Britons suffering from finance-phobia

| November 26, 2007 | 0 Comments

A survey by mobile banking service Monilink has discovered that British savers are negligent with only 10% noticing if £1,000 was missing from their savings. The results should be a warning to the 25 million people affected by the Government’s loss of 2 computer discs containing name, address, date of birth, National Insurance number and, where relevant, bank details of 25 million people.

According to Monilink, the failure to check bank accounts is fear that a savers bank balance will be lower than anticipated with many choosing to ignore it. 20% say this is the main reason for not checking their balance.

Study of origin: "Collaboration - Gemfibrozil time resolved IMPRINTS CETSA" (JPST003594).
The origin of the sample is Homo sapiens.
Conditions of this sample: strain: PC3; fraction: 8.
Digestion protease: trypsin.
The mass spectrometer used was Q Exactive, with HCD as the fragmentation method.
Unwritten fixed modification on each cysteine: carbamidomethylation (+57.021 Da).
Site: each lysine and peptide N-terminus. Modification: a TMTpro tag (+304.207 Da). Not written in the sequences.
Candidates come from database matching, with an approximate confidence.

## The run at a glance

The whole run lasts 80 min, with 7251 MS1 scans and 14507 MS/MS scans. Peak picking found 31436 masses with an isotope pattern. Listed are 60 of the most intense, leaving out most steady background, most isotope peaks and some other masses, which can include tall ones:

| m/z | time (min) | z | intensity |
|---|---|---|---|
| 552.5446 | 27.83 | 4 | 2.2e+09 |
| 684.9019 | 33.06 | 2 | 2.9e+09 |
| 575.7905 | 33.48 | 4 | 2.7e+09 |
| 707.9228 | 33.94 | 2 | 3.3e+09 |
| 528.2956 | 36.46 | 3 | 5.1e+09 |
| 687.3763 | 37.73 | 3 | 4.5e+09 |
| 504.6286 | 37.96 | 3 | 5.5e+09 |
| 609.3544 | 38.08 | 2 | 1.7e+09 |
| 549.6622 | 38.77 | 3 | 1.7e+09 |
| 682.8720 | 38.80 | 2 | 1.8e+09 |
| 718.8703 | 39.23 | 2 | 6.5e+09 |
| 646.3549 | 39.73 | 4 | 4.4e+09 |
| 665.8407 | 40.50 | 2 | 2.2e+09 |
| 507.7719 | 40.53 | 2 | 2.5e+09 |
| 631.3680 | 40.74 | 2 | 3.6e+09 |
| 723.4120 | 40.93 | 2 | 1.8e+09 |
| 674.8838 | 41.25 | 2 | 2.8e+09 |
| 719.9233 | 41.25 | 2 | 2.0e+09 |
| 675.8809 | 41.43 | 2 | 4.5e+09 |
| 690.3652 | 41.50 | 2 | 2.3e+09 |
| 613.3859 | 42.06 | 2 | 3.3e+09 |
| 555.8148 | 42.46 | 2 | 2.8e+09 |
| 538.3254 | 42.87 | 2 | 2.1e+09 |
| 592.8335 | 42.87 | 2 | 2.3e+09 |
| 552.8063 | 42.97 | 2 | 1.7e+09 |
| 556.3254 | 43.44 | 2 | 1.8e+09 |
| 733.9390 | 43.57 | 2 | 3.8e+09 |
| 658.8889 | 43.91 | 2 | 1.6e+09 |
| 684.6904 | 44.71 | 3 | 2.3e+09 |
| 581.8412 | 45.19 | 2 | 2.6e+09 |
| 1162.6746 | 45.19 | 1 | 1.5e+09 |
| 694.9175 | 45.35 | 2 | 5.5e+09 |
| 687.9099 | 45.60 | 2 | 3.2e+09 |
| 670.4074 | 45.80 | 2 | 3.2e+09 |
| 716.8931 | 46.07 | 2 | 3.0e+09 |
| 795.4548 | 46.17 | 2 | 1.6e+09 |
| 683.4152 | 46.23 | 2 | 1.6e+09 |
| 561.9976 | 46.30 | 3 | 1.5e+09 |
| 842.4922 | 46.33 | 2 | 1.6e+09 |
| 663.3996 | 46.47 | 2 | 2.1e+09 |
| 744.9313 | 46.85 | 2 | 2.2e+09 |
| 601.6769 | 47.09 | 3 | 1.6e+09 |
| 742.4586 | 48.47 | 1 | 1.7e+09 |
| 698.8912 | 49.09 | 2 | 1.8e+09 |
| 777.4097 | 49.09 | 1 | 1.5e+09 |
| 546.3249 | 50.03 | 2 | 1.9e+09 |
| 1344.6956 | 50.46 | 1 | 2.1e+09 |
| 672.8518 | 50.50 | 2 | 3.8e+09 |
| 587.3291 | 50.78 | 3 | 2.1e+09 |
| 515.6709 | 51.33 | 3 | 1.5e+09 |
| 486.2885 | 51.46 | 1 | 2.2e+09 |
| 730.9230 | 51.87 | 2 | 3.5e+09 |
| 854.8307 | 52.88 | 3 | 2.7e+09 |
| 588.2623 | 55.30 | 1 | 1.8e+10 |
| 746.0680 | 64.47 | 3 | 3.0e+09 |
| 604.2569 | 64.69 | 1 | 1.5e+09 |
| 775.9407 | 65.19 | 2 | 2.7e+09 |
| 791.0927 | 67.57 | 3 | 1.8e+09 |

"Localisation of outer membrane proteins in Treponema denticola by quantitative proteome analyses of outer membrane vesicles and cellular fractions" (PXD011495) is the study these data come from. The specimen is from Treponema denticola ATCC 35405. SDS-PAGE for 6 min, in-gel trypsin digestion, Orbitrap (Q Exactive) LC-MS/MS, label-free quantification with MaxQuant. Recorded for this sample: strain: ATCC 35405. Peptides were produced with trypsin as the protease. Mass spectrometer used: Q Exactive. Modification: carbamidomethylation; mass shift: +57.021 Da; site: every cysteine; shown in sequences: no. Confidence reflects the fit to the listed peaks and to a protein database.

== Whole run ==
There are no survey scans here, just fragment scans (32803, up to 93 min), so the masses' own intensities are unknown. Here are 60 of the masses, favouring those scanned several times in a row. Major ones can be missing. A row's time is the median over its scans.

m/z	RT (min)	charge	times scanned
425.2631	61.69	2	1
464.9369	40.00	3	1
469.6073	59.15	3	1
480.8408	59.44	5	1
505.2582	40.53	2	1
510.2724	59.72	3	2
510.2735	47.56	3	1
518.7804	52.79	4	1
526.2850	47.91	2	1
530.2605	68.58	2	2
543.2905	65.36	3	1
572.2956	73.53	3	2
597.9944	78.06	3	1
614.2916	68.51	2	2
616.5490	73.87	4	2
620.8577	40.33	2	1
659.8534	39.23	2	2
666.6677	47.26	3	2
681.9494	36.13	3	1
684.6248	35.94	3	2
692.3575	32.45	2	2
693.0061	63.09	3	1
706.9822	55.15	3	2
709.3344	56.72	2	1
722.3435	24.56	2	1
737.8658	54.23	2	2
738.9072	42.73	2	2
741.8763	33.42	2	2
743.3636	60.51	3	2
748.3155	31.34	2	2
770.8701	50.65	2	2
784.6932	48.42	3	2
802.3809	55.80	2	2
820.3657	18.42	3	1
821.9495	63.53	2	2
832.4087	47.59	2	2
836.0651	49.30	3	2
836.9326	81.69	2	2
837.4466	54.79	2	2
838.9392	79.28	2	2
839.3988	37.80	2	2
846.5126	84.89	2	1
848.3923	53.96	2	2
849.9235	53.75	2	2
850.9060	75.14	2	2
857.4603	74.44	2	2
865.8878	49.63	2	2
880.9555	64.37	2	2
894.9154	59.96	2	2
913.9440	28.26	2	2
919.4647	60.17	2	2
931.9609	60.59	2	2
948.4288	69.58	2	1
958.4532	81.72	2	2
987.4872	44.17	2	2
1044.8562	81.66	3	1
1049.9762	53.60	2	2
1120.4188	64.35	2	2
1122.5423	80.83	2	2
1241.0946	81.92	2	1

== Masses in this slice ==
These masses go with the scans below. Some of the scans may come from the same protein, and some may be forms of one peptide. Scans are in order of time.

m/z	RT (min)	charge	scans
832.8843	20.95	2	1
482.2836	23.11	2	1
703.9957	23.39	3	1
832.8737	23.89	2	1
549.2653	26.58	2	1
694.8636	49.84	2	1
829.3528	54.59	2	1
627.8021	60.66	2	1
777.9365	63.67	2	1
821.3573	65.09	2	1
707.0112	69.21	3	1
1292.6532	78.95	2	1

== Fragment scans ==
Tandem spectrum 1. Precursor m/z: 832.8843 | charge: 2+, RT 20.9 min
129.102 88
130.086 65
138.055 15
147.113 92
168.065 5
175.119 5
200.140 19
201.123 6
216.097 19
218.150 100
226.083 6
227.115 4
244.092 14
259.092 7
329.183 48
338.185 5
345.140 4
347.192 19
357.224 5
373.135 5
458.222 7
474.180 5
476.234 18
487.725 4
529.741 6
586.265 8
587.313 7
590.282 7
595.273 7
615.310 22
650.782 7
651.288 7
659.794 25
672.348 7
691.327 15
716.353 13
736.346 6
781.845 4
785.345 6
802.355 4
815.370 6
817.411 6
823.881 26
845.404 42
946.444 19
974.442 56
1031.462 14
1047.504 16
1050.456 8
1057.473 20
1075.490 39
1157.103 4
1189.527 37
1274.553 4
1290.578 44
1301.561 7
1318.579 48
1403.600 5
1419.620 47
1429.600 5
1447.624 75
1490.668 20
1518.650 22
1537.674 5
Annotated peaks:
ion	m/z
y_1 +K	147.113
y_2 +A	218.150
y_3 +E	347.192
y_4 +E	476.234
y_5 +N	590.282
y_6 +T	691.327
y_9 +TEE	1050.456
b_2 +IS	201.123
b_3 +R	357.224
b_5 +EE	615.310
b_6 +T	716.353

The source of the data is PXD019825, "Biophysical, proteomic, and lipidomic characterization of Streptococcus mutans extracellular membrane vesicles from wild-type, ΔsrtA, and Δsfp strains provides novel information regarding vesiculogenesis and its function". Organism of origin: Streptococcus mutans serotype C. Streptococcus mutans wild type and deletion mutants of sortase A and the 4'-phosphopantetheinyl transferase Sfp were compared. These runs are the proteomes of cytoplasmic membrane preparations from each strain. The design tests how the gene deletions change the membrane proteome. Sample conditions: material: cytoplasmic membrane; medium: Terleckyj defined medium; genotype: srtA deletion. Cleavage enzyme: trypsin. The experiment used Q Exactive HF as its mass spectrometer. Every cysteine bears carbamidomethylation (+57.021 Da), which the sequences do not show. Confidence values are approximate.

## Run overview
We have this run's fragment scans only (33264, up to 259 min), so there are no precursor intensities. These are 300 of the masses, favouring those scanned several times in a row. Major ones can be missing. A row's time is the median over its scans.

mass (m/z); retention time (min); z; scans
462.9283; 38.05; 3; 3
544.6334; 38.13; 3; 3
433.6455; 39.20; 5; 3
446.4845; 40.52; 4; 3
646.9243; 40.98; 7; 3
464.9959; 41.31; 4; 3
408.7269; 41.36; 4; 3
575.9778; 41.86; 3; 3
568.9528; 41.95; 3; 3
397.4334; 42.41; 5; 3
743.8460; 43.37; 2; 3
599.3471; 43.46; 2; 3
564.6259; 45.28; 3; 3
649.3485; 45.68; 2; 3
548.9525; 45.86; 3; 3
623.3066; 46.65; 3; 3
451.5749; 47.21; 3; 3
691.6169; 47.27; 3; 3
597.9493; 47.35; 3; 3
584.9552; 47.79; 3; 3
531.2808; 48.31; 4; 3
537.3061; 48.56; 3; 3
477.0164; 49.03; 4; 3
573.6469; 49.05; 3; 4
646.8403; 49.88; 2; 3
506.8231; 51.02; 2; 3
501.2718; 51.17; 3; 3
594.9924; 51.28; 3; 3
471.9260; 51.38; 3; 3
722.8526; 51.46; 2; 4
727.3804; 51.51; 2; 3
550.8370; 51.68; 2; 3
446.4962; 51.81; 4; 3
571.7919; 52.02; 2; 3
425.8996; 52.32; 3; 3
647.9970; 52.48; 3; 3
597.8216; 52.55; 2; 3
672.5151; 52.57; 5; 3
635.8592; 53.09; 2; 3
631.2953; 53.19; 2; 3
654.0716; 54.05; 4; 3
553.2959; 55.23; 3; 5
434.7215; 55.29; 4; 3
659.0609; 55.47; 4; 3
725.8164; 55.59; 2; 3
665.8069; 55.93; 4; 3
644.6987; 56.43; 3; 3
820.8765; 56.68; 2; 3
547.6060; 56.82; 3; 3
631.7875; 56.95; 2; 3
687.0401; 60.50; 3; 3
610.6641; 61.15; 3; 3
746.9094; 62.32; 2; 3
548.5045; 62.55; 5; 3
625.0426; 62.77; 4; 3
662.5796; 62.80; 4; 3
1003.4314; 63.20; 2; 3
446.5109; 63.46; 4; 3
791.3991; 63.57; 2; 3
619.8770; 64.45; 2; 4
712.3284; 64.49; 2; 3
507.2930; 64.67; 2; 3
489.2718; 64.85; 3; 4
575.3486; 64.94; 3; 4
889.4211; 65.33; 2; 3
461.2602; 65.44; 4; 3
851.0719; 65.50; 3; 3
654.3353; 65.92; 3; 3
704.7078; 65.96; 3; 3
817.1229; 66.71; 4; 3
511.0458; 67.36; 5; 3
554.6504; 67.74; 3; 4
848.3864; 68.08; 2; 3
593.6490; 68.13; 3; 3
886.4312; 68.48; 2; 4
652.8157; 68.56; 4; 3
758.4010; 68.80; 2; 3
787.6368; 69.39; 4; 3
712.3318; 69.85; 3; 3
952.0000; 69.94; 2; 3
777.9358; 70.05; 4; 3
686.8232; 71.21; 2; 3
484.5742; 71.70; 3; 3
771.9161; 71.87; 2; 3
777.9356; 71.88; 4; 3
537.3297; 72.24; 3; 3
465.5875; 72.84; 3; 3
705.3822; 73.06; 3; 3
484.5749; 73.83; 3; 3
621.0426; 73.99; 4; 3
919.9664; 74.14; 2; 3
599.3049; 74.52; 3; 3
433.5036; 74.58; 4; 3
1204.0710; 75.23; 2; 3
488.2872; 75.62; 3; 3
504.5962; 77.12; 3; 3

When calculated nationally, the amount of unwatched money sitting in accounts is roughly £43.3 billion. Nearly 50% of the British public check their bank balance on a weekly basis, nearly 25% only check it on a monthly basis. Over 25% of those questioned say they have sleepless nights over their finances whereas 34% confessed they had gone overdrawn because they were unaware of the total of their bank balance.

Alastair Lukies of Monilink said the findings of the survey indicate that consumers need all the assistance they can get to keep an eye on their money. Poor money management and existence of ‘finance-phobia’ in Britain is worrying considering the increasing levels of debt problems Britons face.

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